The food then enters the stomach, where stomach acid will further break down food particles, delivering them to the small intestine to be distributed and absorbed by other systems in the body. In other words, the small intestine’s job is to feed all the other organs and cells in your body.
It typically takes six to eight hours for the food to pass through the stomach and small intestine before it enters the large intestine (colon) for elimination.
The Mayo Clinic researched the precise total transit time – from eating to elimination – and found that food takes an average of 53 hours to clear the body entirely.
Most of the transit time is through the large intestine (40 hours), although for women, it’s 47 hours, and men averaged 33 hours.
The transit time also will vary depending on several factors, including:
(1) The Type of Food Consumed: Some foods, like meats and proteins, are more challenging for the digestive system to process. Eggs, on the other hand, are considered one of the most bioavailable foods, which means your body can easily and quickly process and digest them.
(2) The Health of the Digestive System: Gluten damages the small intestine in people with celiac disease, inhibiting the essential organ from functioning correctly and throwing the entire digestive process into a tizzy. If someone with celiac disease continually eats gluten, chances are their small intestine hasn’t healed and isn’t properly functioning.
On the other hand, individuals with healed mucosal lining (lining of the small intestine) will likely bounce back quickly from a single gluten exposure.
(3) How Much Gluten You Ate: Digestive time also depends on how much gluten you consumed. Did you eat a small amount of gluten due to cross-contamination at a restaurant, or did you eat an entire wheat flour pizza? The more gluten in your system, the longer it may take for your digestive system to “process” it and for your body to recover fully.
How to Speed Up Recovery After Eating Gluten
As mentioned, the healthier your digestive and immune systems, the easier it’ll be to process, digest, and eliminate small amounts of gluten from your system.
On the other hand, someone experiencing chronic inflammation, intestinal permeability, or leaky gut will find it more challenging to recover from the same exposure to gluten.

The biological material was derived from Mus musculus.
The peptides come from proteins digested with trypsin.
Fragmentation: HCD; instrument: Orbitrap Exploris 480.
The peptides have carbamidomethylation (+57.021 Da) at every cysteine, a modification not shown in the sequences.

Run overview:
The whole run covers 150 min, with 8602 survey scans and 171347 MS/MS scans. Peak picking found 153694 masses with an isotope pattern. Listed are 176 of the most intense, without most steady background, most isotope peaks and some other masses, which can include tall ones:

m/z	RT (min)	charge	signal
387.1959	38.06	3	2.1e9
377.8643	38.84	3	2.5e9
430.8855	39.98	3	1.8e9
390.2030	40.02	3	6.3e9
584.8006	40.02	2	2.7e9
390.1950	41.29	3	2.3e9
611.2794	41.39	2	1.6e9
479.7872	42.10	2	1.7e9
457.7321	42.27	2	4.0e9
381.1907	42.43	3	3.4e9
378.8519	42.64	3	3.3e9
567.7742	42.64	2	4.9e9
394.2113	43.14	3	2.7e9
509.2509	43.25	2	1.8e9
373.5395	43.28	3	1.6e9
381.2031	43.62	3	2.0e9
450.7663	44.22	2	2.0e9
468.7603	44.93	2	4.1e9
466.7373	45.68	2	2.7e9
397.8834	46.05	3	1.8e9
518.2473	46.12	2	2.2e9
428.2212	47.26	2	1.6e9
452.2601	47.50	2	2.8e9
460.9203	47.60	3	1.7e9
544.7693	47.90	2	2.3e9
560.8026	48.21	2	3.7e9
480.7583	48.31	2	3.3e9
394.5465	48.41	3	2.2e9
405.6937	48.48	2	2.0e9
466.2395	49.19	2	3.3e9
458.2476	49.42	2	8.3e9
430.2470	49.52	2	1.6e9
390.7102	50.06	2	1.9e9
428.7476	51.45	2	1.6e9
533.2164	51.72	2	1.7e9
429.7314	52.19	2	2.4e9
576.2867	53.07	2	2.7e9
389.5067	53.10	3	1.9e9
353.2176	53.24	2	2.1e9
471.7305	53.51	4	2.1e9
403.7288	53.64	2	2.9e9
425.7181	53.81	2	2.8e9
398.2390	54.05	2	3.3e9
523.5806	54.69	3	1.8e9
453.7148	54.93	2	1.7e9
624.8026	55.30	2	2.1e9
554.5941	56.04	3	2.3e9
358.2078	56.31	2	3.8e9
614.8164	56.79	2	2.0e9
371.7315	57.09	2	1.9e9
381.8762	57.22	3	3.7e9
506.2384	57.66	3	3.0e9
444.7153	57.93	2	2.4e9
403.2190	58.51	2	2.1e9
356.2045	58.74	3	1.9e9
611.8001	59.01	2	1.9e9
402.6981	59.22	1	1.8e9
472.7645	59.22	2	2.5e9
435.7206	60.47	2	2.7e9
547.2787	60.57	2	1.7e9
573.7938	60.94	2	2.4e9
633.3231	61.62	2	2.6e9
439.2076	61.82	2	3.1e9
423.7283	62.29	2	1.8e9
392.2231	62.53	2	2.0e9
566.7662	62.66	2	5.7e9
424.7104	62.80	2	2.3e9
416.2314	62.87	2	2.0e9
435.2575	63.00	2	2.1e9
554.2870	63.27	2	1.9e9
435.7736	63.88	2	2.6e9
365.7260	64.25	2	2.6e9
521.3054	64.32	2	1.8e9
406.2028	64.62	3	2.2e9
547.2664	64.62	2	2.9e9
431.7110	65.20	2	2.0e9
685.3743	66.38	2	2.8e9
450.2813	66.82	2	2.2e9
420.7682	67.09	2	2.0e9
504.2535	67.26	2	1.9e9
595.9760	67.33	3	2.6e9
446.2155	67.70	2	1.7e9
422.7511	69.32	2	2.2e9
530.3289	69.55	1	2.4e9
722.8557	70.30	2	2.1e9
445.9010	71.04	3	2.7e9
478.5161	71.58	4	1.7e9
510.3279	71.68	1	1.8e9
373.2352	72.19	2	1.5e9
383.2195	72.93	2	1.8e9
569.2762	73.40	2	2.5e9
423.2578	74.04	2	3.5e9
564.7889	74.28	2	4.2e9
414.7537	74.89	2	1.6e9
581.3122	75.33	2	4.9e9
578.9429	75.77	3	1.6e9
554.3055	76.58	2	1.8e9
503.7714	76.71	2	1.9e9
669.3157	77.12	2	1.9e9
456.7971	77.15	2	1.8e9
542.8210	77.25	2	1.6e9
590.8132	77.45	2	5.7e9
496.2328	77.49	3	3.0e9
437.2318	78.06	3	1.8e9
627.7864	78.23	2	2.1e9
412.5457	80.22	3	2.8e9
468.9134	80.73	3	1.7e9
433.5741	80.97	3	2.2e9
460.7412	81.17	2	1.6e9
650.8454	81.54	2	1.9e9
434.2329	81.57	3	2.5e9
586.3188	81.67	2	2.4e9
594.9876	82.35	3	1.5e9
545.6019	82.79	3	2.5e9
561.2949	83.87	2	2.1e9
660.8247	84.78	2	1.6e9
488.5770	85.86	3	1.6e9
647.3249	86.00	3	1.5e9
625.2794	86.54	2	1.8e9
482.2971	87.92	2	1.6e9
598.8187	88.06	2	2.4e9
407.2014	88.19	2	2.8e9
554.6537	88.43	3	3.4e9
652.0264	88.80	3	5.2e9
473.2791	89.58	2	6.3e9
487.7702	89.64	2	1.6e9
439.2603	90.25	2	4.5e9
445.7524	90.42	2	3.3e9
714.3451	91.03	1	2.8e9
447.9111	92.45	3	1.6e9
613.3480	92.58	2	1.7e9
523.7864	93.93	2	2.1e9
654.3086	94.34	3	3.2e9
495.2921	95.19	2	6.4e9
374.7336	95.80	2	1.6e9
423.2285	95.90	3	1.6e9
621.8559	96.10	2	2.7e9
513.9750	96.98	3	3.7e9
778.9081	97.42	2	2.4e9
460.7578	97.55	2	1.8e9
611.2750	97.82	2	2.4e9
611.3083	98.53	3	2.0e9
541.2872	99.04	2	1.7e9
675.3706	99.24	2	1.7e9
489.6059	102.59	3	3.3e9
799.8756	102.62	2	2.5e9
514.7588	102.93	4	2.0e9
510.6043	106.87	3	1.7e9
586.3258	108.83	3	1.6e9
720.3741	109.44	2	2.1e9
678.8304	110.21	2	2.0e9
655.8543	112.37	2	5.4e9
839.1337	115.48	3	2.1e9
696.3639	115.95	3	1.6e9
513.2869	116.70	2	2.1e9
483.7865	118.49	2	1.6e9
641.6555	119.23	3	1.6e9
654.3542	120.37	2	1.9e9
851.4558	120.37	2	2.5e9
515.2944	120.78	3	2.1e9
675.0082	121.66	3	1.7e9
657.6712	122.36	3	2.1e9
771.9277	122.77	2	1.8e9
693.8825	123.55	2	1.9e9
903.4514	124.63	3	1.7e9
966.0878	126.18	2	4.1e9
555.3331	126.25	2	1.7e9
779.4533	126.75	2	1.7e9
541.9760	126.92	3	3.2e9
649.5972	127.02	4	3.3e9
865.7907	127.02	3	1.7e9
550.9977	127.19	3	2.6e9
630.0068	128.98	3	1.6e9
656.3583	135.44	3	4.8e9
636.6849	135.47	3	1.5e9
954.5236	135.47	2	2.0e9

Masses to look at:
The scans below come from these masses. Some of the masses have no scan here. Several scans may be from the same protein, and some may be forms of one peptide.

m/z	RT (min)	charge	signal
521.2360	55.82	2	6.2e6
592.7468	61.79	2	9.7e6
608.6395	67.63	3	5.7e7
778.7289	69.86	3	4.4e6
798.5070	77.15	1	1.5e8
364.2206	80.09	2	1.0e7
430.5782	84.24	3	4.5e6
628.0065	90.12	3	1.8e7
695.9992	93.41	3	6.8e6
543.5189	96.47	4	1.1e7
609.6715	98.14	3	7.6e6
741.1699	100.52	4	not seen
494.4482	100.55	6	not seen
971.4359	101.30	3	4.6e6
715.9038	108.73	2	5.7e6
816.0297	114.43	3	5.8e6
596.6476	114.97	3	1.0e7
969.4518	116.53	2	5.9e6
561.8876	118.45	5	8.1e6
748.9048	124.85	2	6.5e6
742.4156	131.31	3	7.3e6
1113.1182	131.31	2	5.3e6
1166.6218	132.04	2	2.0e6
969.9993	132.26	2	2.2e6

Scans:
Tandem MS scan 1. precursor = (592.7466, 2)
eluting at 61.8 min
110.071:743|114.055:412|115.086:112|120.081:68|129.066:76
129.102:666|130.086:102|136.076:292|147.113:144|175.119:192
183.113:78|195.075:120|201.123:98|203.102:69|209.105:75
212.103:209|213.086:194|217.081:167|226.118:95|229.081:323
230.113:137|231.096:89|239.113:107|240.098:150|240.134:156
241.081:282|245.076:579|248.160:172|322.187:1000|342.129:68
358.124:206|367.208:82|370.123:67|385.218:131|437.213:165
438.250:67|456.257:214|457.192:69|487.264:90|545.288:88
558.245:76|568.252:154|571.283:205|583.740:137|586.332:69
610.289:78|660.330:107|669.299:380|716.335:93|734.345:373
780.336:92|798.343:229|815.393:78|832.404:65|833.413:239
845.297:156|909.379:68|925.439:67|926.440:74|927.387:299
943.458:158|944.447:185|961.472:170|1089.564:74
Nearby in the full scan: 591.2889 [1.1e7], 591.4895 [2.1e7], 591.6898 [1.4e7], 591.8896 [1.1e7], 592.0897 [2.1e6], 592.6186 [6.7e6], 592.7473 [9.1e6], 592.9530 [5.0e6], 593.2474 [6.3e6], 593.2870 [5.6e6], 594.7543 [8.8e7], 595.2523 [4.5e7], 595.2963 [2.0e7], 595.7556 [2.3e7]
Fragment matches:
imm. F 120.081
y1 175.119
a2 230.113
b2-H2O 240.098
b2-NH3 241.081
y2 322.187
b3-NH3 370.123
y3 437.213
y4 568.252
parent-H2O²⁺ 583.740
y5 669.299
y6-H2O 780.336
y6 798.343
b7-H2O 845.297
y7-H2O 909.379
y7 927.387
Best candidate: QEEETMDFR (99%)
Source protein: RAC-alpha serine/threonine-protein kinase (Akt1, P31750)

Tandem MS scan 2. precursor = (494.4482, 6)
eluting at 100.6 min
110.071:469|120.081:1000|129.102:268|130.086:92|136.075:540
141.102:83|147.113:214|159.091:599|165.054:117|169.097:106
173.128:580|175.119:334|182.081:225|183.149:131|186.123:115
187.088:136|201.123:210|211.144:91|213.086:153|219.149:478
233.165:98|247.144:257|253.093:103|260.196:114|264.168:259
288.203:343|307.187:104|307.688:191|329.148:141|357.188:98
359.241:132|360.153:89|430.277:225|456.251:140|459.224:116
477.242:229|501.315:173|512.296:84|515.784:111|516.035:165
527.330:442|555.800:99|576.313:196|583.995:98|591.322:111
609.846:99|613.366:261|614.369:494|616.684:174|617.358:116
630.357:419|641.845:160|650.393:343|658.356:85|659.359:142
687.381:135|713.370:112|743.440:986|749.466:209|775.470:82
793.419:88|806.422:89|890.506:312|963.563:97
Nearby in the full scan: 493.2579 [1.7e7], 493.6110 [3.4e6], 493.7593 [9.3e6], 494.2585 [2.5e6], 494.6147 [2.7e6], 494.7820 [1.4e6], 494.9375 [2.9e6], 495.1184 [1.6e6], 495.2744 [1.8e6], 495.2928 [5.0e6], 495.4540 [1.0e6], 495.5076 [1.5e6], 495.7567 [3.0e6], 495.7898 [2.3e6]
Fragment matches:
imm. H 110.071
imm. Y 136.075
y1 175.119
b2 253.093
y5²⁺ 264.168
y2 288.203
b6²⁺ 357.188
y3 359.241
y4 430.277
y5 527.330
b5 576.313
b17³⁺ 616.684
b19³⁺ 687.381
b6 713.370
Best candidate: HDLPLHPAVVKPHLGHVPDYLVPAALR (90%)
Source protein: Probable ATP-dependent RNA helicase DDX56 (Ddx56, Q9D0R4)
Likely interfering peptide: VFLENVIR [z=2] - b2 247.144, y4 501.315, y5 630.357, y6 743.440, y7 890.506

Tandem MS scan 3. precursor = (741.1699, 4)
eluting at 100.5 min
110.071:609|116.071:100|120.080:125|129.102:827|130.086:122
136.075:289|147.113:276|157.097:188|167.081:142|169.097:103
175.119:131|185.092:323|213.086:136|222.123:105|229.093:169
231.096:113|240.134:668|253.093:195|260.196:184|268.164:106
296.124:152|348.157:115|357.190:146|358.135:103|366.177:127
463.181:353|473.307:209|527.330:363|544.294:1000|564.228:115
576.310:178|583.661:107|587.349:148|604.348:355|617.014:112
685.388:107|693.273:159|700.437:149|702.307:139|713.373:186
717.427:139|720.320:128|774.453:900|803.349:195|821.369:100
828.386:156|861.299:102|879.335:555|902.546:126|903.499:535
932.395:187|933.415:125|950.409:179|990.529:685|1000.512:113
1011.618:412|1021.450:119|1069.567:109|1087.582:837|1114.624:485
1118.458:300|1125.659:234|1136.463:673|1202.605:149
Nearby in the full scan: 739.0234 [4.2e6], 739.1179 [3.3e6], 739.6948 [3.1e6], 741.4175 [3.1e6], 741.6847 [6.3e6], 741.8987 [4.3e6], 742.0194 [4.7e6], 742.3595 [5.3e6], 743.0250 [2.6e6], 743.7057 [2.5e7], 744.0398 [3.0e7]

The key to recovering quickly is to strengthen your digestive system and improve your overall gut health.
Here are some strategies to keeping things “running” smoothly (literally!) inside your digestive tract:
(1) Eat Plenty of Anti-Inflammatory Foods
There’s a reason they say an apple a day keeps the doctor away. It does, along with kale, spinach, broccoli, mushrooms, and many other fruits and vegetables.
These anti-inflammatory foods build immunity, stave off diseases, deter nutritional deficiencies, and strengthen your body’s defenses against digestive issues and immune system attacks.
Not sure of what to eat? Read these articles to help you get started:
- 10 Naturally Gluten-Free Foods Every Celiac Should Be Eating
- 200+ Foods You Can Eat on the Gluten-Free Diet
- 9 Meal Planning Tips for People with Celiac Disease and Gluten Sensitivities
(2) Chew Your Food
Digestion begins in the mouth. As you chew your food, your saliva creates a digestive enzyme called amylase, a chemical that helps to break down food and aids in digestion.
The combination of the mechanical (chewing) and chemical (digestive enzymes produced by your body) processes aid digestion and ensure the food you eat is properly broken down before it enters the stomach.
(3) Take a Digestive Enzyme
Many experts recommend taking a digestive enzyme before eating out because when you eat out, you’re most likely to accidentally consume tiny bits of gluten despite your best efforts to maintain a strict gluten-free diet.